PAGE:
Train track rescue
Train track crash


Train track rescue



Off-duty Brookhaven firefighter and retired William Floyd social studies teacher Pete DiPinto, 65, saved a woman’s life from an oncoming train after her SUV ended up on the Long Island Rail Road tracks following a crash. 

On Tuesday, Oct. 10, DiPinto and his wife were just settling into bed when, he said, they heard a crash coming from just around the corner. Immediately, they decided to get in their car to make sure whoever was involved was OK. Upon arriving at the scene, he said, he discovered the first woman involved in the crash, who told him she was OK but concerned about the vehicle she struck. He then approached the vehicle on the tracks. Recognizing the driver-side door was smashed and the airbag had been deployed, he opened the passenger door just as the railroad signals began to go off, indicating an oncoming train. Praying her leg wasn’t pinned, he aided her out of the vehicle.

“Looking back on what happened, I am just glad she is OK,” he said. “She was conscious but dazed and didn’t know where she was. I said, ‘we have to get you out now’ just as the lights and bells began to go off. My only focus was getting her out.”

He then took her behind a railroad shed to safety and within seconds the train crashed her vehicle. “We got to safety five seconds before the train hit us and the car was totaled. There was metal flying everywhere. If she had been pinned in there, it would have been a different story.”

DiPinto has served as a firefighter in the department for 32 years and both his sons have served as chief of the department. “Eighty percent of our firefighters in this country are volunteers and I have no doubt that any one of them or any brother, sister or Good Samaritan would have done the same thing,” he said. “I just did a job that had to be done. God was looking out for all of us that night.”

According to MTA police, at approximately 10:25 p.m. an eastbound train struck a vehicle stuck on the tracks just east of the Bellport train station at the Arthur Avenue crossing. South Country Ambulance chief Greg Miglino said that just prior to the train crash a vehicle stopped before the tracks was struck by another vehicle, pushing the car onto the tracks.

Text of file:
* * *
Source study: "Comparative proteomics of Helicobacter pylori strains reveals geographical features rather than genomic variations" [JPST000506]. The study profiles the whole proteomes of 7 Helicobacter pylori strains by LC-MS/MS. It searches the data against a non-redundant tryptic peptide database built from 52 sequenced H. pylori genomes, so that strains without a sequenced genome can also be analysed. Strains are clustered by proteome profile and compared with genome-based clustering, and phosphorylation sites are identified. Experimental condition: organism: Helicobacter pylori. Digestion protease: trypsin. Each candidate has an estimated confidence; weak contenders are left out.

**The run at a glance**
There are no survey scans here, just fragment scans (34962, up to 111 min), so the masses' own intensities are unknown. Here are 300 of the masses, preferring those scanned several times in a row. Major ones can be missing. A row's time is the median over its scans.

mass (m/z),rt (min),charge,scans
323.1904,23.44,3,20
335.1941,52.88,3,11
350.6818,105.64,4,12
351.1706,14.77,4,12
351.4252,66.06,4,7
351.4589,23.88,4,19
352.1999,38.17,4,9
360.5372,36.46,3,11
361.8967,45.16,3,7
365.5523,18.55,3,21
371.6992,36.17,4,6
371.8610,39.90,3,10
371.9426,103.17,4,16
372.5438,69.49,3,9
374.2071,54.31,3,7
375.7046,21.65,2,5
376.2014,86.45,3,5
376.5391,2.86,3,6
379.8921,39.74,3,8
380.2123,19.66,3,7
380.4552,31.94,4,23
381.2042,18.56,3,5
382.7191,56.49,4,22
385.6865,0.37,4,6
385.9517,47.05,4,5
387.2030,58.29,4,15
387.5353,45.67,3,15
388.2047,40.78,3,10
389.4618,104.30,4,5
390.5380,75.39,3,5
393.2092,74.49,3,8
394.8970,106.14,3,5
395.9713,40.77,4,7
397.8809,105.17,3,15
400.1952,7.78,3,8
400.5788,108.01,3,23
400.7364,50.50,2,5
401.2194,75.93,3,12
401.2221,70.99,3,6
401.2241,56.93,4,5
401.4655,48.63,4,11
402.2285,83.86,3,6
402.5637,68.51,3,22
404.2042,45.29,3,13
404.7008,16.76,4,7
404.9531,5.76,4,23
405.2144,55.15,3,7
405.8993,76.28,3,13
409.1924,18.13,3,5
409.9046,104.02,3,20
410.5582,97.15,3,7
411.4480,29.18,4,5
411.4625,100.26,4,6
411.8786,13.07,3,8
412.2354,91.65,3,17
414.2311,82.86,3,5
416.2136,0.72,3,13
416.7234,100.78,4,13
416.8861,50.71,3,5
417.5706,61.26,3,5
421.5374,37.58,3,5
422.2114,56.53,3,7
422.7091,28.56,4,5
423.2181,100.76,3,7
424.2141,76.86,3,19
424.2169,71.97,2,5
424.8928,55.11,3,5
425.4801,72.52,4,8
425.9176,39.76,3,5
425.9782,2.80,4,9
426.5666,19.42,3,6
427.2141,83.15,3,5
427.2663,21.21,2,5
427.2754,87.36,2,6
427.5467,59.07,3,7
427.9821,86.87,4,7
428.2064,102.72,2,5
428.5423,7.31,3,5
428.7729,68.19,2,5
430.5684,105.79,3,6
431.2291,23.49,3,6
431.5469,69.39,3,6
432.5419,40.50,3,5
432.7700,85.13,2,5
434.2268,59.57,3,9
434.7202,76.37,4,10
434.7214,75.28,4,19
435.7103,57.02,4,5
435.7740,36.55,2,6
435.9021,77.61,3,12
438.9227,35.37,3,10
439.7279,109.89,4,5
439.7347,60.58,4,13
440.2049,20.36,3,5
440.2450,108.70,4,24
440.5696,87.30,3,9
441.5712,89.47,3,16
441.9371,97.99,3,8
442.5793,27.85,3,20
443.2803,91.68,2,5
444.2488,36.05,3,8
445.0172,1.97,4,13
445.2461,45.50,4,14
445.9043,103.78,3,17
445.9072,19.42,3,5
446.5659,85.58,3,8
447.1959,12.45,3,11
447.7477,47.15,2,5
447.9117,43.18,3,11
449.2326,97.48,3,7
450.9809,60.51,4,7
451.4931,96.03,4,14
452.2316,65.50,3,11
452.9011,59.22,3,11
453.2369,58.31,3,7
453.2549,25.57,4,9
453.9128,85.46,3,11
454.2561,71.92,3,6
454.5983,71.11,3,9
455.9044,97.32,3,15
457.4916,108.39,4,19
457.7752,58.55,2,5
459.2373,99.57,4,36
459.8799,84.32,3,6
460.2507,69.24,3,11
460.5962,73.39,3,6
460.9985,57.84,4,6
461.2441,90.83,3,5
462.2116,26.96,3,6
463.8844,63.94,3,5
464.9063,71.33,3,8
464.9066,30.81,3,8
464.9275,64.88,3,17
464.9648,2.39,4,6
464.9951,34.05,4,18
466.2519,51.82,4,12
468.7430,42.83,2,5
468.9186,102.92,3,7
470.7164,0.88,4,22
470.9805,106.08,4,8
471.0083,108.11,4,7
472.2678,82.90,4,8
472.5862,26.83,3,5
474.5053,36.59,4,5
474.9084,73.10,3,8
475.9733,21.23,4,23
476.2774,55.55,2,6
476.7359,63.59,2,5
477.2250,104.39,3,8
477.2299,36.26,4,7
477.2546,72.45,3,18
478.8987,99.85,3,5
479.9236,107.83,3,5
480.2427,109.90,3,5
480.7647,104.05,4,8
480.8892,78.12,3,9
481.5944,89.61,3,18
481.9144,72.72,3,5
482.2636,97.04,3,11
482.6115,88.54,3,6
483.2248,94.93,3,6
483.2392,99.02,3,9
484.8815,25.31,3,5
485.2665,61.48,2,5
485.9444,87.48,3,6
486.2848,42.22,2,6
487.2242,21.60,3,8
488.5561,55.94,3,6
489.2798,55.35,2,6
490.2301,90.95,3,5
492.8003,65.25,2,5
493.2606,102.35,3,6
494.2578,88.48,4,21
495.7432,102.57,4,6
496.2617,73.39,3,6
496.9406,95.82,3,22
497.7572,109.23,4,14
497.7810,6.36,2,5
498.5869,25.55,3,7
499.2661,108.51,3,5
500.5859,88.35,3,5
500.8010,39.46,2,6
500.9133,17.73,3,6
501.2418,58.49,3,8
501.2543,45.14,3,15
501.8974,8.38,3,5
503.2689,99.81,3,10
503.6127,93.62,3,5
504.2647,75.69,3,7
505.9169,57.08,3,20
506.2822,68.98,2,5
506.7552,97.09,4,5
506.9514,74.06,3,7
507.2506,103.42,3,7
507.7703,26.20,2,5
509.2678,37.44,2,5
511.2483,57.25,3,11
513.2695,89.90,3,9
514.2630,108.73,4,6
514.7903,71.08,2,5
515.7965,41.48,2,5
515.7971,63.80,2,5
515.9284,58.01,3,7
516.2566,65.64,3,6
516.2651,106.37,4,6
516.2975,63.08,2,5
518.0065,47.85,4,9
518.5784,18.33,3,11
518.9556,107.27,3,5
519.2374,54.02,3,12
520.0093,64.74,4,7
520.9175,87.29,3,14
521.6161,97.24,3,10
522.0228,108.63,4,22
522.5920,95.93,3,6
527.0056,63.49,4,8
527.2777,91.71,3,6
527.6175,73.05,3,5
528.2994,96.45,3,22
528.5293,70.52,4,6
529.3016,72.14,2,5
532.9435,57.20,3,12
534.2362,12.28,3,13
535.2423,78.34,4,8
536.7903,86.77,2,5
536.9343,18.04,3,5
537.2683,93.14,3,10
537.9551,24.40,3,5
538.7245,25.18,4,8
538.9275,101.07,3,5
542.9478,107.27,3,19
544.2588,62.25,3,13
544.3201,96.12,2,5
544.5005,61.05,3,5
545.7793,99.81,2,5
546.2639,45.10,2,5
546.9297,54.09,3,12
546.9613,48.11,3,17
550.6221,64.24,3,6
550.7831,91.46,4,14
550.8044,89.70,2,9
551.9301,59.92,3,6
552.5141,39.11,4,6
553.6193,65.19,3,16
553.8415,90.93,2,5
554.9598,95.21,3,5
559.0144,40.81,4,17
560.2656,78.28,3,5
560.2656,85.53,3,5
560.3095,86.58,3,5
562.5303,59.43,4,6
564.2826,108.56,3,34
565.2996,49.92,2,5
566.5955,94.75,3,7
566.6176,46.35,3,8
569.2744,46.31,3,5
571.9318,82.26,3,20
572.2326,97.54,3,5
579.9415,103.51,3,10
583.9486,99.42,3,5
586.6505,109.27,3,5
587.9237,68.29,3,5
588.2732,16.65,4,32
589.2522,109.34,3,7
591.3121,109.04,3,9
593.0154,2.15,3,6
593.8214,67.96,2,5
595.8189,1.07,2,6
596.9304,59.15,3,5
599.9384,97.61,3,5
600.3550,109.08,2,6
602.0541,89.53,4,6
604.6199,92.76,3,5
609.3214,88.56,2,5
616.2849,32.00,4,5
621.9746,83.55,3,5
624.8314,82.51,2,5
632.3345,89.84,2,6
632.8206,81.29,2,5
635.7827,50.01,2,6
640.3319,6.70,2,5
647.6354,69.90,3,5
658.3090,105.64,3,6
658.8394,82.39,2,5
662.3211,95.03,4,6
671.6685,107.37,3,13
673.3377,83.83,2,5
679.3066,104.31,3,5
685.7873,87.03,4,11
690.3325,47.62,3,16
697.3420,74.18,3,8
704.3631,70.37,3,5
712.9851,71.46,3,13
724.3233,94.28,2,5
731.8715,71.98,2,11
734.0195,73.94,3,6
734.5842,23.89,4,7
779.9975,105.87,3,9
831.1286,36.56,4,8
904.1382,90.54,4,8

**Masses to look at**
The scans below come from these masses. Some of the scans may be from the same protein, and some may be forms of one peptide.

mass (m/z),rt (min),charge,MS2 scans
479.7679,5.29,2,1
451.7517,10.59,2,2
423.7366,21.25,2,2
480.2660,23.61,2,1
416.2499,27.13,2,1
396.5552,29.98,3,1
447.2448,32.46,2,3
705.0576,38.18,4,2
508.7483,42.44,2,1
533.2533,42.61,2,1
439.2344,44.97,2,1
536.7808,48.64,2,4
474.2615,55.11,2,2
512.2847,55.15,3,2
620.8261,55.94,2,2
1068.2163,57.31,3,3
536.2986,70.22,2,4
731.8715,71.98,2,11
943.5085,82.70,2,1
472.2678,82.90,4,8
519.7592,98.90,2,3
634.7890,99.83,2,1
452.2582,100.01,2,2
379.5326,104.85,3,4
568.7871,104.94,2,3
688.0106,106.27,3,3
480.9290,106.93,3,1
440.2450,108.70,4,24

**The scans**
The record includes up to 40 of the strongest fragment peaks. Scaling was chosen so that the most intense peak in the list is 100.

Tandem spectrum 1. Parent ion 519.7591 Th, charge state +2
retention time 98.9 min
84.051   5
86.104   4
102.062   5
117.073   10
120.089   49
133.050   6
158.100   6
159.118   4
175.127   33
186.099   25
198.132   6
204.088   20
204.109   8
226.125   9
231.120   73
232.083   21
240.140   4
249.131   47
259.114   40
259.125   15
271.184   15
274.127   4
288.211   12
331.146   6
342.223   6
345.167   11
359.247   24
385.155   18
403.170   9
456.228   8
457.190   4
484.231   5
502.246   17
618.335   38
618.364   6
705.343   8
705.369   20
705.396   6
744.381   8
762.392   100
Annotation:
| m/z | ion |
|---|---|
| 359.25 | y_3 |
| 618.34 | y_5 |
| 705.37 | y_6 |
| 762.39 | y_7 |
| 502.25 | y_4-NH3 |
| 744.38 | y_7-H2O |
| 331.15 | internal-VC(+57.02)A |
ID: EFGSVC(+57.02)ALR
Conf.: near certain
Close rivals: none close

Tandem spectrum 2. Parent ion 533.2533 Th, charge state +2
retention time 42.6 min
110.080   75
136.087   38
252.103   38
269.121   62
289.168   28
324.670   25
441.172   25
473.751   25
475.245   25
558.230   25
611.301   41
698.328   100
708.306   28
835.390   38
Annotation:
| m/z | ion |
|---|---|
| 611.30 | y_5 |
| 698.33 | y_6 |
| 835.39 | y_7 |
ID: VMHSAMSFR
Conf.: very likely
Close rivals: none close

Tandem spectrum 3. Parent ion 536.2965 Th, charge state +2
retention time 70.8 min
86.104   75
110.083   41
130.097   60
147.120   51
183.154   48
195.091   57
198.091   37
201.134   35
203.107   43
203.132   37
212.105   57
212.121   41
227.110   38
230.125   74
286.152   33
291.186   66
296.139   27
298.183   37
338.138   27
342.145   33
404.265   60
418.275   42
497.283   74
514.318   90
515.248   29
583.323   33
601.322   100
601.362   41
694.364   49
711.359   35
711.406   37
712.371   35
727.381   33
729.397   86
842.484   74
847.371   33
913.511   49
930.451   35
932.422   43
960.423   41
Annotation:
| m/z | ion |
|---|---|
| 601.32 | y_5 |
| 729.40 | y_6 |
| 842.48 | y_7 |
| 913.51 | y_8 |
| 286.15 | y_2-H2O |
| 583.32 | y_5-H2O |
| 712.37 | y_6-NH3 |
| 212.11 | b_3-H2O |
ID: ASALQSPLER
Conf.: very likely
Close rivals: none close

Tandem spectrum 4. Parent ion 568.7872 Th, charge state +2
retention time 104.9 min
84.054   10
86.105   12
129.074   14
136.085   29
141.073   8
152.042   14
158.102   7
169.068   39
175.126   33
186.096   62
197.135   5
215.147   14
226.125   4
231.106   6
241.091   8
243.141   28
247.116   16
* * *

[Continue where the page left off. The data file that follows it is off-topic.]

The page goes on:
“She was obviously in some pain and suffering from shock when he first came upon her,” said Miglino. “He grabbed her and moved out of the way to a railroad building, where he protected her from the shrapnel of the vehicle that was hit by the train. If he didn’t get her out of the way in the way and timeframe that he did, that woman would have been dead.” 

South Country Ambulance EMTs checked both drivers and both the train conductor and engineer for injuries. The train, according to MTA police, originated in Jamaica and was bound for Montauk. There were no injuries reported from any customers or crew aboard the train; two LIRR trains were canceled due to the incident. Train service was restored at 11:45 p.m. The crash is still under MTA police investigation.

The woman who was removed from the vehicle on the tracks, Janice Esposito, 43, from Holbrook, was transported to Brookhaven Memorial Hospital Medical Center for minor injuries to her neck and back from the initial crash. SC Ambulance personnel also evaluated the 40 passengers aboard the train, all of whom reported no injuries or complaints. Esposito, mother of a 7-year-old, could not be contacted for comment, but stated during a press conference that she owed DiPinto her life.